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As the demand for mobile electronics and electric vehicles (EVs) increases, so does the demand for lithium-ion batteries. Recovering the value of these batteries once the devices they power reach their end of life is a challenge. In North America, most used batteries pile up in landfills and only 5% are recycled.

The lack of Li-ion battery recycling capacity is due in part to the unfavorable economics of existing recycling processes. These processes are designed to recover metals from the cathodes of spent Li-ion batteries. However, the cathode’s metal value makes up less than 35% of the total value of the materials within a battery. On the other hand, the cathode’s entire material value represents over 70% of the battery’s material value, and much commercial research and development has therefore focused on recovering more of the cathode materials from spent batteries.

A major challenge in recycling cathodes is that the incoming supply of spent batteries often consists of a variety of cathode materials, and recovering materials from a mixed stream is difficult. Common cathode materials include lithium cobalt oxide (LiCoO2), which is the most common cathode material; lithium nickel manganese cobalt oxide (LiNixMnyCozO2, or NMC), which accounts for one-third of the market; lithium manganese oxide (LiMn2O4, or LMO); lithium iron phosphate (LiFePO4); and lithium nickel cobalt aluminum oxide (LiNixCoyAlzO2, or NCA).

Battery Resourcers, LLC, a spin-off of Worcester Polytechnic Institute (WPI) based in North Grafton, MA, has developed a recycling process with an exclusive license from WPI that recovers cathode materials from a mixture of spent Li-ion batteries. It involves both physical separation and hydrometallurgical processing.

“Effective and efficient recycling programs for automotive Li-ion batteries has been a challenge for the industry due to the diversity of chemistries and large volume of battery systems,” says Leslie Pinnell, executive director of government R&D programs and intellectual property at A123 Systems, which manufactures Li-ion batteries for electric vehicles. “The WPI process does not require time-consuming sorting and disassembly and results in cathode recovery rather than simply the cathode metals, significantly improving the value proposition for recycling.”

The process begins with discharging and shredding the batteries into small pieces. Sieves separate the metals (steel, copper, aluminum, graphite) and plastics from the powders, which include the cathode materials. The powders then enter a proprietary hydrometallurgical process that recovers lithium (Li), nickel (Ni), manganese (Mn), and cobalt (Co) by chemical leaching. The pH of the leached solution is adjusted to remove impurities and precipitate out new cathode materials.

A unique feature of Battery Resourcers’ hydrometallurgical process is that the ratio of Ni, Mn, and Co can be adjusted, which allows a diverse stream of Li-ion batteries to be recycled and a consistent NMC end product to be recovered, such as LiNi0.5Mn0.3Co0.2O2 (NMC 532) or LiNi0.33Mn0.33Co0.33O2 (NMC 111), which make up one-third of the market.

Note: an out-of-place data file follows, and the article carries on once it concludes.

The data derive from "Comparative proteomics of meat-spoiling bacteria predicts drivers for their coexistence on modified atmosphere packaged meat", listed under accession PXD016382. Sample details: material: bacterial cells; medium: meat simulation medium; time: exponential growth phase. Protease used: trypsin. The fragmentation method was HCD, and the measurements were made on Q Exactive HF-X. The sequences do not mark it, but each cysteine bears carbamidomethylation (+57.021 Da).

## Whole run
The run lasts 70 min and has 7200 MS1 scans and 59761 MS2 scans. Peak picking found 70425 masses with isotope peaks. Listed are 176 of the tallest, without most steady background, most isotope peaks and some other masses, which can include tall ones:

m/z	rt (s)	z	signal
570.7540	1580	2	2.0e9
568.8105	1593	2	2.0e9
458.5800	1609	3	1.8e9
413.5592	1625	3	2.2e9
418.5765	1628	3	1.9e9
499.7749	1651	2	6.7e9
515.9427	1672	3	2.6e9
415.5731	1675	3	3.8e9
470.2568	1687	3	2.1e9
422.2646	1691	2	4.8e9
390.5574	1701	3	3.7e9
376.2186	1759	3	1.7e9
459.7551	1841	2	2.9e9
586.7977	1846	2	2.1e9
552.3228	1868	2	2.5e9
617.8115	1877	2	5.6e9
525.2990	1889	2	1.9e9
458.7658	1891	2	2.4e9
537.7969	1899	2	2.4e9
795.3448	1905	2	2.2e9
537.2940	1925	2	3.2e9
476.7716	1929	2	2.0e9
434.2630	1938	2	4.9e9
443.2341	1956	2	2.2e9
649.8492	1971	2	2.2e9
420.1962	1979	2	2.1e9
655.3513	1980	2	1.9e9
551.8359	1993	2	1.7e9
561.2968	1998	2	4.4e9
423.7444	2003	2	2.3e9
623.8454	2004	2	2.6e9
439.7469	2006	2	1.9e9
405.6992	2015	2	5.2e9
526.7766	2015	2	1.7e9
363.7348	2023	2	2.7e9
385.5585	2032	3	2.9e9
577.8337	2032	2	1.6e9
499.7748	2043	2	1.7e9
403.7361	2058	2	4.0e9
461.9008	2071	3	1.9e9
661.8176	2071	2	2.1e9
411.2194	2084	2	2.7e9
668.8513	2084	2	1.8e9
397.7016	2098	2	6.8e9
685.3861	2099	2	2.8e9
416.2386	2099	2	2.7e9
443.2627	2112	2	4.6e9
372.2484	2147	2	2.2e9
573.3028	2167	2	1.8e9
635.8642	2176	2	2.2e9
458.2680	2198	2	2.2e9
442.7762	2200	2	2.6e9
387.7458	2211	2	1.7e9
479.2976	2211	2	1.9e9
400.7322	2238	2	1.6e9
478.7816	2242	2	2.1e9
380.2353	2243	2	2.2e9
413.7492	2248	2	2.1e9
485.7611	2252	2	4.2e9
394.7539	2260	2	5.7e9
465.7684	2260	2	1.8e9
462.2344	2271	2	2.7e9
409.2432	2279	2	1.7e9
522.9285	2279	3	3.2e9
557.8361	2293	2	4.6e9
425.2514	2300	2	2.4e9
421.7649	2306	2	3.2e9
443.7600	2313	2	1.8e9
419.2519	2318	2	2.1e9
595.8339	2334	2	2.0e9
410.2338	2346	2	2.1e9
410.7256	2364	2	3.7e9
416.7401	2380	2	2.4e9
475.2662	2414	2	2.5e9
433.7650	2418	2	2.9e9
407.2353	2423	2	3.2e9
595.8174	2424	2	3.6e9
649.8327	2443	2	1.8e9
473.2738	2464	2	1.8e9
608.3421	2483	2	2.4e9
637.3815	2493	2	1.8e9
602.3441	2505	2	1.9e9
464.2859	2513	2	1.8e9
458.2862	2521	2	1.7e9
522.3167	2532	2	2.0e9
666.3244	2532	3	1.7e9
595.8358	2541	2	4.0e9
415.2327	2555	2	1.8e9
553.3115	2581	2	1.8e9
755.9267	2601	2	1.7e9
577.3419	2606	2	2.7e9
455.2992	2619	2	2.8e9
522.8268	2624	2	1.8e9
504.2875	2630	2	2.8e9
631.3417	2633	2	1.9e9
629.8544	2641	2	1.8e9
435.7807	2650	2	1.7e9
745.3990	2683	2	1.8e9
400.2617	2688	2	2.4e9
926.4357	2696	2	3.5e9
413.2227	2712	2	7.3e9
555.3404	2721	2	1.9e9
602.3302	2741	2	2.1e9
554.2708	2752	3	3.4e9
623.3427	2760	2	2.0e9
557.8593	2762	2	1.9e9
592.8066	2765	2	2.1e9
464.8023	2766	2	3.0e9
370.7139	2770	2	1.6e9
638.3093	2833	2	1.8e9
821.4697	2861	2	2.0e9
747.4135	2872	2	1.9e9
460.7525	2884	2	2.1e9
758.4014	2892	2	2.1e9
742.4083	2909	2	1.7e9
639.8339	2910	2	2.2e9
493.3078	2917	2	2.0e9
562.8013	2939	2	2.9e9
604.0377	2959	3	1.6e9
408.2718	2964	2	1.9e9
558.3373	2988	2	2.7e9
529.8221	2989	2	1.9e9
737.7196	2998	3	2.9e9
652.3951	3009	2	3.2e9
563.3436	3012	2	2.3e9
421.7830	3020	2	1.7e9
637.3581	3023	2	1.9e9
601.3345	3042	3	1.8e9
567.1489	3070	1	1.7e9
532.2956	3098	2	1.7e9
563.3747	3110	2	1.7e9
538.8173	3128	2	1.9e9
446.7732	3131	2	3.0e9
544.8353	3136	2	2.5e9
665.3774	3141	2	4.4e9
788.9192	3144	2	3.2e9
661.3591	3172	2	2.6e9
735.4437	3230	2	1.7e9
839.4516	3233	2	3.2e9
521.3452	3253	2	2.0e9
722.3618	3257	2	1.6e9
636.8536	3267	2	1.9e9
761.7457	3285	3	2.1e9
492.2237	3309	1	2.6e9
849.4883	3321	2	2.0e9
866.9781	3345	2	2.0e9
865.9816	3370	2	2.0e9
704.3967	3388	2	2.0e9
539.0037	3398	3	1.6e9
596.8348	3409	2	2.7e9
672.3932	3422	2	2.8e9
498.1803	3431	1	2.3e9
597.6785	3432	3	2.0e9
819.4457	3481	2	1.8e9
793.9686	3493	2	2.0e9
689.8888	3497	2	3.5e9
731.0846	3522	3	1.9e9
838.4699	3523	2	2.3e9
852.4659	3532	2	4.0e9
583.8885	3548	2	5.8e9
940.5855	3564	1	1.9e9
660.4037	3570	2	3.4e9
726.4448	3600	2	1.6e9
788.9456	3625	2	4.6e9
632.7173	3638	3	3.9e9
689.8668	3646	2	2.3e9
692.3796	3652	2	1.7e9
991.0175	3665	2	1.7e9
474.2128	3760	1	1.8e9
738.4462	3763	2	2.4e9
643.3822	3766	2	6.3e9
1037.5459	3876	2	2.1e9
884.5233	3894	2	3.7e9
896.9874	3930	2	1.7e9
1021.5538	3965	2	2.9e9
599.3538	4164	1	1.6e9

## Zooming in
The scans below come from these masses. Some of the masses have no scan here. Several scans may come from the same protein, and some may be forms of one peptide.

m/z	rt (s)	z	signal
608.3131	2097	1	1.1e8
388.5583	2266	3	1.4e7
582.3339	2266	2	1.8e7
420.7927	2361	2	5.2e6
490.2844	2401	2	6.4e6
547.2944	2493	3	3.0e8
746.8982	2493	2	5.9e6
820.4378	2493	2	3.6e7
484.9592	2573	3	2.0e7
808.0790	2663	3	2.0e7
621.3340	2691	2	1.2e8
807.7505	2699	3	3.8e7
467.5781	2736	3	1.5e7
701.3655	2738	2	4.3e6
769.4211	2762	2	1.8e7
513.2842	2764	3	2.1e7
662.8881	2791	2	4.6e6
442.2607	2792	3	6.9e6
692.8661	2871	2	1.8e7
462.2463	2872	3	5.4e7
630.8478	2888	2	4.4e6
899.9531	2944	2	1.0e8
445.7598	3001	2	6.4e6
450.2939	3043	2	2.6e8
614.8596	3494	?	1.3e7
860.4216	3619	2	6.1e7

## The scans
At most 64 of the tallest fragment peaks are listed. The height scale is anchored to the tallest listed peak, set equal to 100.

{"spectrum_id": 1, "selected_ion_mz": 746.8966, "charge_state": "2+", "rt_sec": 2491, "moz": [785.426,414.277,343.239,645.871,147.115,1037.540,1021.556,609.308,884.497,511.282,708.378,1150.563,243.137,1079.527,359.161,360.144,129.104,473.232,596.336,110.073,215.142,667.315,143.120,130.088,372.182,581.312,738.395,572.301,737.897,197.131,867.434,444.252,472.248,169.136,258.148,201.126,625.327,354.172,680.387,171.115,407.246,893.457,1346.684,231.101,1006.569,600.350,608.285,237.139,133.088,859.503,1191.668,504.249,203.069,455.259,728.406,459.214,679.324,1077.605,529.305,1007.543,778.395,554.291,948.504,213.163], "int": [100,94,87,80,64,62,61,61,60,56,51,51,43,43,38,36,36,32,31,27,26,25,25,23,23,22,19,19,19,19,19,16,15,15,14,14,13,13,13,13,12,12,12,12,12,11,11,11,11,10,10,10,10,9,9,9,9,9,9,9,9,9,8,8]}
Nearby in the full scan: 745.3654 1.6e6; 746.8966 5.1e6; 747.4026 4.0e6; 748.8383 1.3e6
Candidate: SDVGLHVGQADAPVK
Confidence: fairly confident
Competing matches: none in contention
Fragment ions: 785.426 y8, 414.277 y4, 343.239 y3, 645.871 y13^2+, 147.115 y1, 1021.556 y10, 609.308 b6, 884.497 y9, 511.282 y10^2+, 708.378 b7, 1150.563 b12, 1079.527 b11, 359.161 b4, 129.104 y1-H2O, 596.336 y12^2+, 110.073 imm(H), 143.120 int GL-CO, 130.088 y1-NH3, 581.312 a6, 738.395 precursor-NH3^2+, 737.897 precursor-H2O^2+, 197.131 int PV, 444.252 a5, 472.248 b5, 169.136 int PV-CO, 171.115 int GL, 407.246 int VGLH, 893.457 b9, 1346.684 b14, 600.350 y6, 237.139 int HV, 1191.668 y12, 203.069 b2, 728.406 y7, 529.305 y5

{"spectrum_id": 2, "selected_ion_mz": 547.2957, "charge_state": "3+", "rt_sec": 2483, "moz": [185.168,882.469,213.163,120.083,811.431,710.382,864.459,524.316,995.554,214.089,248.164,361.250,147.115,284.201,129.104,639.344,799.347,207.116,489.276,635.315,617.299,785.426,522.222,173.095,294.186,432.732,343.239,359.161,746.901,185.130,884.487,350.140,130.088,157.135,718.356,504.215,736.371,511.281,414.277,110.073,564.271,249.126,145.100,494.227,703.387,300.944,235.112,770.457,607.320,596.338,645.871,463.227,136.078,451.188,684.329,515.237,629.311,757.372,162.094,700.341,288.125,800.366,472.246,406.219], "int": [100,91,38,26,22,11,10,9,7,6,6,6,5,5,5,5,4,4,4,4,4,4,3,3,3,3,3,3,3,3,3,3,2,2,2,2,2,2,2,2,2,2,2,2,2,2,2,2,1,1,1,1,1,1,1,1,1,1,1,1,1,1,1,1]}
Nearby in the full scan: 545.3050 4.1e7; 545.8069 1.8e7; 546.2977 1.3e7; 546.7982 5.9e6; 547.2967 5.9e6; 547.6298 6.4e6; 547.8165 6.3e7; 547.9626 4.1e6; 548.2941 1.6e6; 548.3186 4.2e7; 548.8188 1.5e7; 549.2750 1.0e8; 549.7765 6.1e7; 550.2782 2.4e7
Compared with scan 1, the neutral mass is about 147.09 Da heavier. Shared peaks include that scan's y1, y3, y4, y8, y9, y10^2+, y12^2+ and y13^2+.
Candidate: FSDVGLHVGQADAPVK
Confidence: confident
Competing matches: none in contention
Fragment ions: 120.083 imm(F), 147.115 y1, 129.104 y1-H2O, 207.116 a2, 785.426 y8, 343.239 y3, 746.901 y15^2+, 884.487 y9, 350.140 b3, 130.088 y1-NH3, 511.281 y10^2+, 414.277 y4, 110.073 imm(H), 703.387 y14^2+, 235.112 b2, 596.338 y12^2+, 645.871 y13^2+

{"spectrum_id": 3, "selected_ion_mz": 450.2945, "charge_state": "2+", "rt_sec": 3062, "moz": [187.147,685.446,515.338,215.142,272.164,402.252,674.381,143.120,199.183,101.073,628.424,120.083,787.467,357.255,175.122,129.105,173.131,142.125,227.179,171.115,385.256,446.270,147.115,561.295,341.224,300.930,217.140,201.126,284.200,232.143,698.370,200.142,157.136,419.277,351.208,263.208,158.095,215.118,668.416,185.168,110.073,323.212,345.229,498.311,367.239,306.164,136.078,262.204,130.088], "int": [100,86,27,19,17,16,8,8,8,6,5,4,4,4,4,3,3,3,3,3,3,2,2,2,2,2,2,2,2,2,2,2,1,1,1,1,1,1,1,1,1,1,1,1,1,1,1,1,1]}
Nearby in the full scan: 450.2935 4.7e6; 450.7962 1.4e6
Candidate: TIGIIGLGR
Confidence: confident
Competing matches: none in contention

Battery Resourcers’ capability to recover cathode materials and control the morphology of the end product from a Li-ion battery source with mixed cathode chemistry has drawn interest from the automobile industry, because many electric vehicles are now using mixed cathode materials. For example, the new Ford Focus relies on both NMC- and LMO-based batteries.

WPI is using Battery Resourcers’ recycling process in a project supported by $1 million from the U.S. Advanced Battery Consortium — a collaborative organization of FCA US LLC, Ford Motor Co., and General Motors — to recycle spent EV batteries and recover NMC cathode powder. The recovered powder will be made into cathodes for plug-in hybrid electric vehicle cells and tested at Argonne National Laboratory.

With support from the National Science Foundation and other ventures, Battery Resourcers is scaling up its process to 50-kg batches and planning to construct a pilot plant this year. The company reports that the NMC 532 and NMC 111 it has recovered on a lab scale has the same impurity concentrations, density, and electrochemical properties as commercial materials. Potential customers who have evaluated samples of the recovered cathodes have given positive feedback.

Pinnell from A123 Systems, which tested some of Battery Resourcers’ recovered cathode powders, says, “A123 is very excited about the quality of Battery Resourcers’ recovered materials.”

Battery Resourcers has developed the recycling process so that the recovered NMC material will be cost-competitive with current virgin NMC cathode materials (90% of the current price), while improving the industry’s environmental sustainability. By selling the cathode material at this price, the company believes it will be able to flip the economics in favor of recycling for a fully functional plant.

This technology was funded through the NSF Small Business Innovation Research Program.

This article was prepared by NSF for AIChE and appeared in the February 2017 issue of Chemical Engineering Progress.